Saturday, September 29, 2007
Spoonbills on the Tide
On the trail we meet one of the regular river walkers with her black and white dog. 'Have you seen anything exciting today?' she asks. And I tell her of the wonderful bird we saw at the mouth of Sandy Creek.
The tide is out. Only a little water is flowing in the Creek - but right at its mouth a Royal Spoonbill is working the mud from side to side. It's the first I've seen along this stretch of the river. Wading among the mangroves, the Spoonbill is searching for small fish and crustaceans. The bird books says that these gorgeous birds are nomadic and fly in formation similar to Ibis. And while I have seen flocks of Ibis fly across the city, I have not yet seen a formation of Spoonbill.
Ibis can often be seen fossicking around the river. But today I spy them in what seems like quite an unusual place. Not far from the river we pass by a swimming pool where many of the locals are lined up to go for a swim. Several Ibis and Black Ducks are already sitting on the water, while others wait at the edge of the pool. No humans are in sight. It looks like the birds have taken over and they're having one gigantic water party.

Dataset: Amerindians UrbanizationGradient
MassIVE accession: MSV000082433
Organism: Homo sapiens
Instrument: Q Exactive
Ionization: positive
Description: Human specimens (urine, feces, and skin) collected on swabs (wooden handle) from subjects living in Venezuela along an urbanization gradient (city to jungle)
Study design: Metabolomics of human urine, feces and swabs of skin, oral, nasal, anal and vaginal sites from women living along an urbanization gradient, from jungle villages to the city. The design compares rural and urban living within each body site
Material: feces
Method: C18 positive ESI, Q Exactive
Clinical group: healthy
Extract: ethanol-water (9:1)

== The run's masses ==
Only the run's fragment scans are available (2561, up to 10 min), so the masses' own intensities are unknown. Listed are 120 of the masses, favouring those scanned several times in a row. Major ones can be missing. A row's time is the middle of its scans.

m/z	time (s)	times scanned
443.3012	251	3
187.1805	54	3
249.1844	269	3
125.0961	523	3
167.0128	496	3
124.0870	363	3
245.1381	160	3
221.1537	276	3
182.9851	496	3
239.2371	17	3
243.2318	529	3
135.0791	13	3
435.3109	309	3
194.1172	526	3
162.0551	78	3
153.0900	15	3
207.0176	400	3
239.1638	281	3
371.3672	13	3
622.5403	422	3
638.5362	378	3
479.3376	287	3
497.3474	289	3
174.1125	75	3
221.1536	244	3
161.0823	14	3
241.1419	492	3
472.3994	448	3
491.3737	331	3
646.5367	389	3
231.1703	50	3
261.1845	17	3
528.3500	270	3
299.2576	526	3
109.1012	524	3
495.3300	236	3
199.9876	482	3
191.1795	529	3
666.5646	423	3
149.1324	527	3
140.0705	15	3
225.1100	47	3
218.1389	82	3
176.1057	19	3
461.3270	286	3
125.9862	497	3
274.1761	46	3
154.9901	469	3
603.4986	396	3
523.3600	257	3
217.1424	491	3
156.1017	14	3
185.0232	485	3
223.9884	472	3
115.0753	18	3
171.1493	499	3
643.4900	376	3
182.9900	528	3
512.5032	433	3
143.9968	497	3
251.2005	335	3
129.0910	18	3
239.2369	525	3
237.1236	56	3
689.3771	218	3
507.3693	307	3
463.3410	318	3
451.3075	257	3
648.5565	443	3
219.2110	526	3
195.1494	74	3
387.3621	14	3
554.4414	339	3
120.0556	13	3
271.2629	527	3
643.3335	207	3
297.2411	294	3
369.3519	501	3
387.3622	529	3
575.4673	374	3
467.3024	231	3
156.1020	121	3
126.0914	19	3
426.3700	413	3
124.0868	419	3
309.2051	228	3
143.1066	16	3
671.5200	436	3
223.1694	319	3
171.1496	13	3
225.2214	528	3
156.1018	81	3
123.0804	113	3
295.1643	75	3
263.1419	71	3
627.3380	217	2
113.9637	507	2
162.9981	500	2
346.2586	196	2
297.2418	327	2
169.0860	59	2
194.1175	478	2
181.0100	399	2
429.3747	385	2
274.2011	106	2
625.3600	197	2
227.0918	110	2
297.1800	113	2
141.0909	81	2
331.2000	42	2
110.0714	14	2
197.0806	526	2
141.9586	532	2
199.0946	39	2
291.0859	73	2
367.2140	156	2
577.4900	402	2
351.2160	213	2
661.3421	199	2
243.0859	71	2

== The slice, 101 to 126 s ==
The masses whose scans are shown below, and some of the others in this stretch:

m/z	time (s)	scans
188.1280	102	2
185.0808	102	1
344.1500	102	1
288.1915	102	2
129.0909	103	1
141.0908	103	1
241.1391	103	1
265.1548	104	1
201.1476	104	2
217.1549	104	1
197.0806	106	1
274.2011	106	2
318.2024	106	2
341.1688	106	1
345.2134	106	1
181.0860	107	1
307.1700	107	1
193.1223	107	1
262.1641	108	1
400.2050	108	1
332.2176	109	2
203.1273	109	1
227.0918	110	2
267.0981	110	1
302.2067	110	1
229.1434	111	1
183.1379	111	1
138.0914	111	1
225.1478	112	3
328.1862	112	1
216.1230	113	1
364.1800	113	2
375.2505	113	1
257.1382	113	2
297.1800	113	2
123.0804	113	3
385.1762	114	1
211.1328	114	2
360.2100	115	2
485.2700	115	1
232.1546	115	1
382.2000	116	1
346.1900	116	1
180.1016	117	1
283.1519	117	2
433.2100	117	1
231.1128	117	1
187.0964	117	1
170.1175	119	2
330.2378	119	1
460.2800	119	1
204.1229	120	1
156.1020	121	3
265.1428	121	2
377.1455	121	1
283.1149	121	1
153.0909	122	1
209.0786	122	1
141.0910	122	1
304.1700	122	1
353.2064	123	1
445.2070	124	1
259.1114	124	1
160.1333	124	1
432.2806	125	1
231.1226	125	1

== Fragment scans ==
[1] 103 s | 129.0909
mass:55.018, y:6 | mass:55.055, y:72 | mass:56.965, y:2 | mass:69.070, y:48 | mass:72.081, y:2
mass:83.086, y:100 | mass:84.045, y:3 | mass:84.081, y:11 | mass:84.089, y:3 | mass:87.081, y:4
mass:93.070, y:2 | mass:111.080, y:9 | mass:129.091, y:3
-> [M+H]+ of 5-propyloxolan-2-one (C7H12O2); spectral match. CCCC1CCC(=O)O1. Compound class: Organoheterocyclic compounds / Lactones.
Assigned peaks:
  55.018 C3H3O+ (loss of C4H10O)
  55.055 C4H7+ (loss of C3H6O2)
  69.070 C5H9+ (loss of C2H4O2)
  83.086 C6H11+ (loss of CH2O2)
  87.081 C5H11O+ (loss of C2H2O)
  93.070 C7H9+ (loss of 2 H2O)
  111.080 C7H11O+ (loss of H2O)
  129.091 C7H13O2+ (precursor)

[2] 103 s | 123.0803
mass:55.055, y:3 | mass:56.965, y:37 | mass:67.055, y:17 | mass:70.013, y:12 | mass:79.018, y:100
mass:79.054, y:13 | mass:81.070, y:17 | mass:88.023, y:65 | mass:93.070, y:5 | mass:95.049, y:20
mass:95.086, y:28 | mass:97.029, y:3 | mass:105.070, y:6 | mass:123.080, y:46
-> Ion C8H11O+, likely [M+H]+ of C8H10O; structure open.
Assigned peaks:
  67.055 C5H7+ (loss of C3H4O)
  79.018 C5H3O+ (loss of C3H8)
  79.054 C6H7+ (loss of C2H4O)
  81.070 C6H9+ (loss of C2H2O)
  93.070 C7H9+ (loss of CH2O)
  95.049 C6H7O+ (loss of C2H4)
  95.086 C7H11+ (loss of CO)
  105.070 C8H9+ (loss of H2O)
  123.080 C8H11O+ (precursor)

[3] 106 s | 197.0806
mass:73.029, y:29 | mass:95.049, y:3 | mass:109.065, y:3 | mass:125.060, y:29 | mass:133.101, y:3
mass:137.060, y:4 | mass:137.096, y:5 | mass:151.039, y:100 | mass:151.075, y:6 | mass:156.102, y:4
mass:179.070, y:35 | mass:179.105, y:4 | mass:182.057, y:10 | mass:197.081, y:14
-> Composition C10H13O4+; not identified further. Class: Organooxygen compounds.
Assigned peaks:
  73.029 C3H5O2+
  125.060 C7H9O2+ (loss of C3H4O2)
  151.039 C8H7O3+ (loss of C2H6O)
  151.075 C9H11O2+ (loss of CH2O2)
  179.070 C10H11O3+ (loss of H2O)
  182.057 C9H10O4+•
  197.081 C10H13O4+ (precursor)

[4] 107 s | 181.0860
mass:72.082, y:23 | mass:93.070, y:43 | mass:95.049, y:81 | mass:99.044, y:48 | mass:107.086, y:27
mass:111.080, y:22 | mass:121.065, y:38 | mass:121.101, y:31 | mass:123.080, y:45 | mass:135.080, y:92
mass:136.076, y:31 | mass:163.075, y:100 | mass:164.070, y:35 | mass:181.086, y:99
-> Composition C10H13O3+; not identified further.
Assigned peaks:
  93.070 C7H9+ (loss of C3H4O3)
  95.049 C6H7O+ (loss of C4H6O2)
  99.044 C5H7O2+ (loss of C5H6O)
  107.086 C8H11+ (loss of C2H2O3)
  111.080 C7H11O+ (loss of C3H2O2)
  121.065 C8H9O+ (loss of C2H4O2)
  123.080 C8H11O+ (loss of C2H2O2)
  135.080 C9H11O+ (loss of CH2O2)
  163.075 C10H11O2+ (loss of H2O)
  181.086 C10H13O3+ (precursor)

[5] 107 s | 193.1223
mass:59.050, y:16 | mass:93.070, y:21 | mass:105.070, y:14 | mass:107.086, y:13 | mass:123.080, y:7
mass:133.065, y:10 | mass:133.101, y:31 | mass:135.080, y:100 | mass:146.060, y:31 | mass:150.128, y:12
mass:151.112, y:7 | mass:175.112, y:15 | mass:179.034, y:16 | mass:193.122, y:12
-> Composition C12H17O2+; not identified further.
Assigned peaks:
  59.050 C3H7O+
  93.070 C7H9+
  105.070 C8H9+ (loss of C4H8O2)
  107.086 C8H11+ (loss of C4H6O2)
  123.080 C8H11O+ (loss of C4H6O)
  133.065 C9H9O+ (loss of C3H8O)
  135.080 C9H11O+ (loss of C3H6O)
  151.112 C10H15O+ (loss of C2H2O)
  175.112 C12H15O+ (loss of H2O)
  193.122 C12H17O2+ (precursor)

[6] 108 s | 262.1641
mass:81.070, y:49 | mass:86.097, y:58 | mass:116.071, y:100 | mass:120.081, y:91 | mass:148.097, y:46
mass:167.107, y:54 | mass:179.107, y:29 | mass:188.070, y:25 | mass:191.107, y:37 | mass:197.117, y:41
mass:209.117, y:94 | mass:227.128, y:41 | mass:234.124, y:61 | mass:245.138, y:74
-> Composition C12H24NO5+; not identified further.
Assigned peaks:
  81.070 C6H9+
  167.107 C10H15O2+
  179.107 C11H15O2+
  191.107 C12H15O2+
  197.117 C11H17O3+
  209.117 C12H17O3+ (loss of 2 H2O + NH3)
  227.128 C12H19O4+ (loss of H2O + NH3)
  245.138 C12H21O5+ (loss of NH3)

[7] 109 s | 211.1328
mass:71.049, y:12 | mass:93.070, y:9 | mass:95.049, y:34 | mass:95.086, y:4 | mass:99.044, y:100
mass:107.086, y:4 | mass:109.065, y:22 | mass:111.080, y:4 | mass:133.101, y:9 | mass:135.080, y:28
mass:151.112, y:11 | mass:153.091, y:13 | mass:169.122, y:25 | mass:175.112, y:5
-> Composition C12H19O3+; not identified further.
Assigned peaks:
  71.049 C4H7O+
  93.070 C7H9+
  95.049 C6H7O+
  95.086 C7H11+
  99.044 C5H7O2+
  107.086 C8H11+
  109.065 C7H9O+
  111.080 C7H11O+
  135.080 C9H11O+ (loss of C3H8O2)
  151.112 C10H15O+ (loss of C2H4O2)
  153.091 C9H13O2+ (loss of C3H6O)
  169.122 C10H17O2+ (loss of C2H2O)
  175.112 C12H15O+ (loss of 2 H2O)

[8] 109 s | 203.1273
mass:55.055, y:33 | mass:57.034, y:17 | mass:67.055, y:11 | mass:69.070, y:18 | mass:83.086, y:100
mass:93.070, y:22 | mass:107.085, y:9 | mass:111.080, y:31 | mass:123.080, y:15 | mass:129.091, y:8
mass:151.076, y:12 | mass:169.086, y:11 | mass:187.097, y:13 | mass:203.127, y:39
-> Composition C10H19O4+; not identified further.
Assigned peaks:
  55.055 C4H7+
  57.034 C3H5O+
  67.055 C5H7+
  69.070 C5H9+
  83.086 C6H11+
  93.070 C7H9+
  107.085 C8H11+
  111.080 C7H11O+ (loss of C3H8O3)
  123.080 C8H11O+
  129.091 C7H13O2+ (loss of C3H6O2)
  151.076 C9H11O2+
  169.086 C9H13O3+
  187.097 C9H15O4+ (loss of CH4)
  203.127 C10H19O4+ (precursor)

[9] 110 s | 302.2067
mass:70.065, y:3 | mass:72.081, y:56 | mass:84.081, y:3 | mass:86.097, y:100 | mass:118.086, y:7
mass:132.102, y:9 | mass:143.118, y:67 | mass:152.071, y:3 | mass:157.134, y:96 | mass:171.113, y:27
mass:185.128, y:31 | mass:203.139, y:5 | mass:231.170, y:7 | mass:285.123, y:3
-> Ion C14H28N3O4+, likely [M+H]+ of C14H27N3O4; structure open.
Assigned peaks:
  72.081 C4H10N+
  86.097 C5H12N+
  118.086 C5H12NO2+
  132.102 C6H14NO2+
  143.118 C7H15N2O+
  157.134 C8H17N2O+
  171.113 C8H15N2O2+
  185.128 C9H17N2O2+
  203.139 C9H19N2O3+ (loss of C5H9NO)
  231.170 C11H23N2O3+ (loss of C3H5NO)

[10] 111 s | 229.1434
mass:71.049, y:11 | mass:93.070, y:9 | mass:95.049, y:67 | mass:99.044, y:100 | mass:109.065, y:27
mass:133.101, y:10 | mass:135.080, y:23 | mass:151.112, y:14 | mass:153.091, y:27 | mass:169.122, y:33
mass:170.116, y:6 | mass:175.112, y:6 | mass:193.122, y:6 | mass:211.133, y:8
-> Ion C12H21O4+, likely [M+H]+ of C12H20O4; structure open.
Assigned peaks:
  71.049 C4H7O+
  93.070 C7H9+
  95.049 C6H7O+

Being on the river is so uplifting. Each day there is so much to see. The Brush Turkeys are guarding their mammoth mound, the Lorikeets and Rosellas are flying from one honey tree to the next, the Corellas and White Cockatoos are screeching through the treetops, Noisy Mynahs are annoying the Currawongs, while the beautiful song of the Coucal and Butcher Bird ring out across the water - this place is a haven for human as well as bird.
In the 1890s the remarkable William James noted that when we are attentive we can change the way we think about things and the way we feel. Restoration researcher Stephen Kaplan has used this theory of attention to show how our experiences in the natural world lead to improved attention and mental restoration including a reduction in feelings of fatigue and stress. These changes are affected by the type and quality of the environment (wild, bushy, green), the involvement we have with the environment, our familiarity with the place as well as the amount of time we spend there (Kaplan, 1995; 2001).
The lesson from his research? Spend time in beautiful places in nature. Be immersed in birdsong and the generous movement of the tides.
James W, 1890, 1983, The Principles of Psychology, Cambridge, MA, Harvard University Press.
Kaplan S, 1995, 'The Restorative Benefits of Nature: Toward an Integrative Framework,' Journal of Environmental Psychology, 15, 169-182.
Kaplan S, 2001, 'Meditation, Restoration and the Management of Mental Fatigue,' Environment and Behavior, 33, 480-506.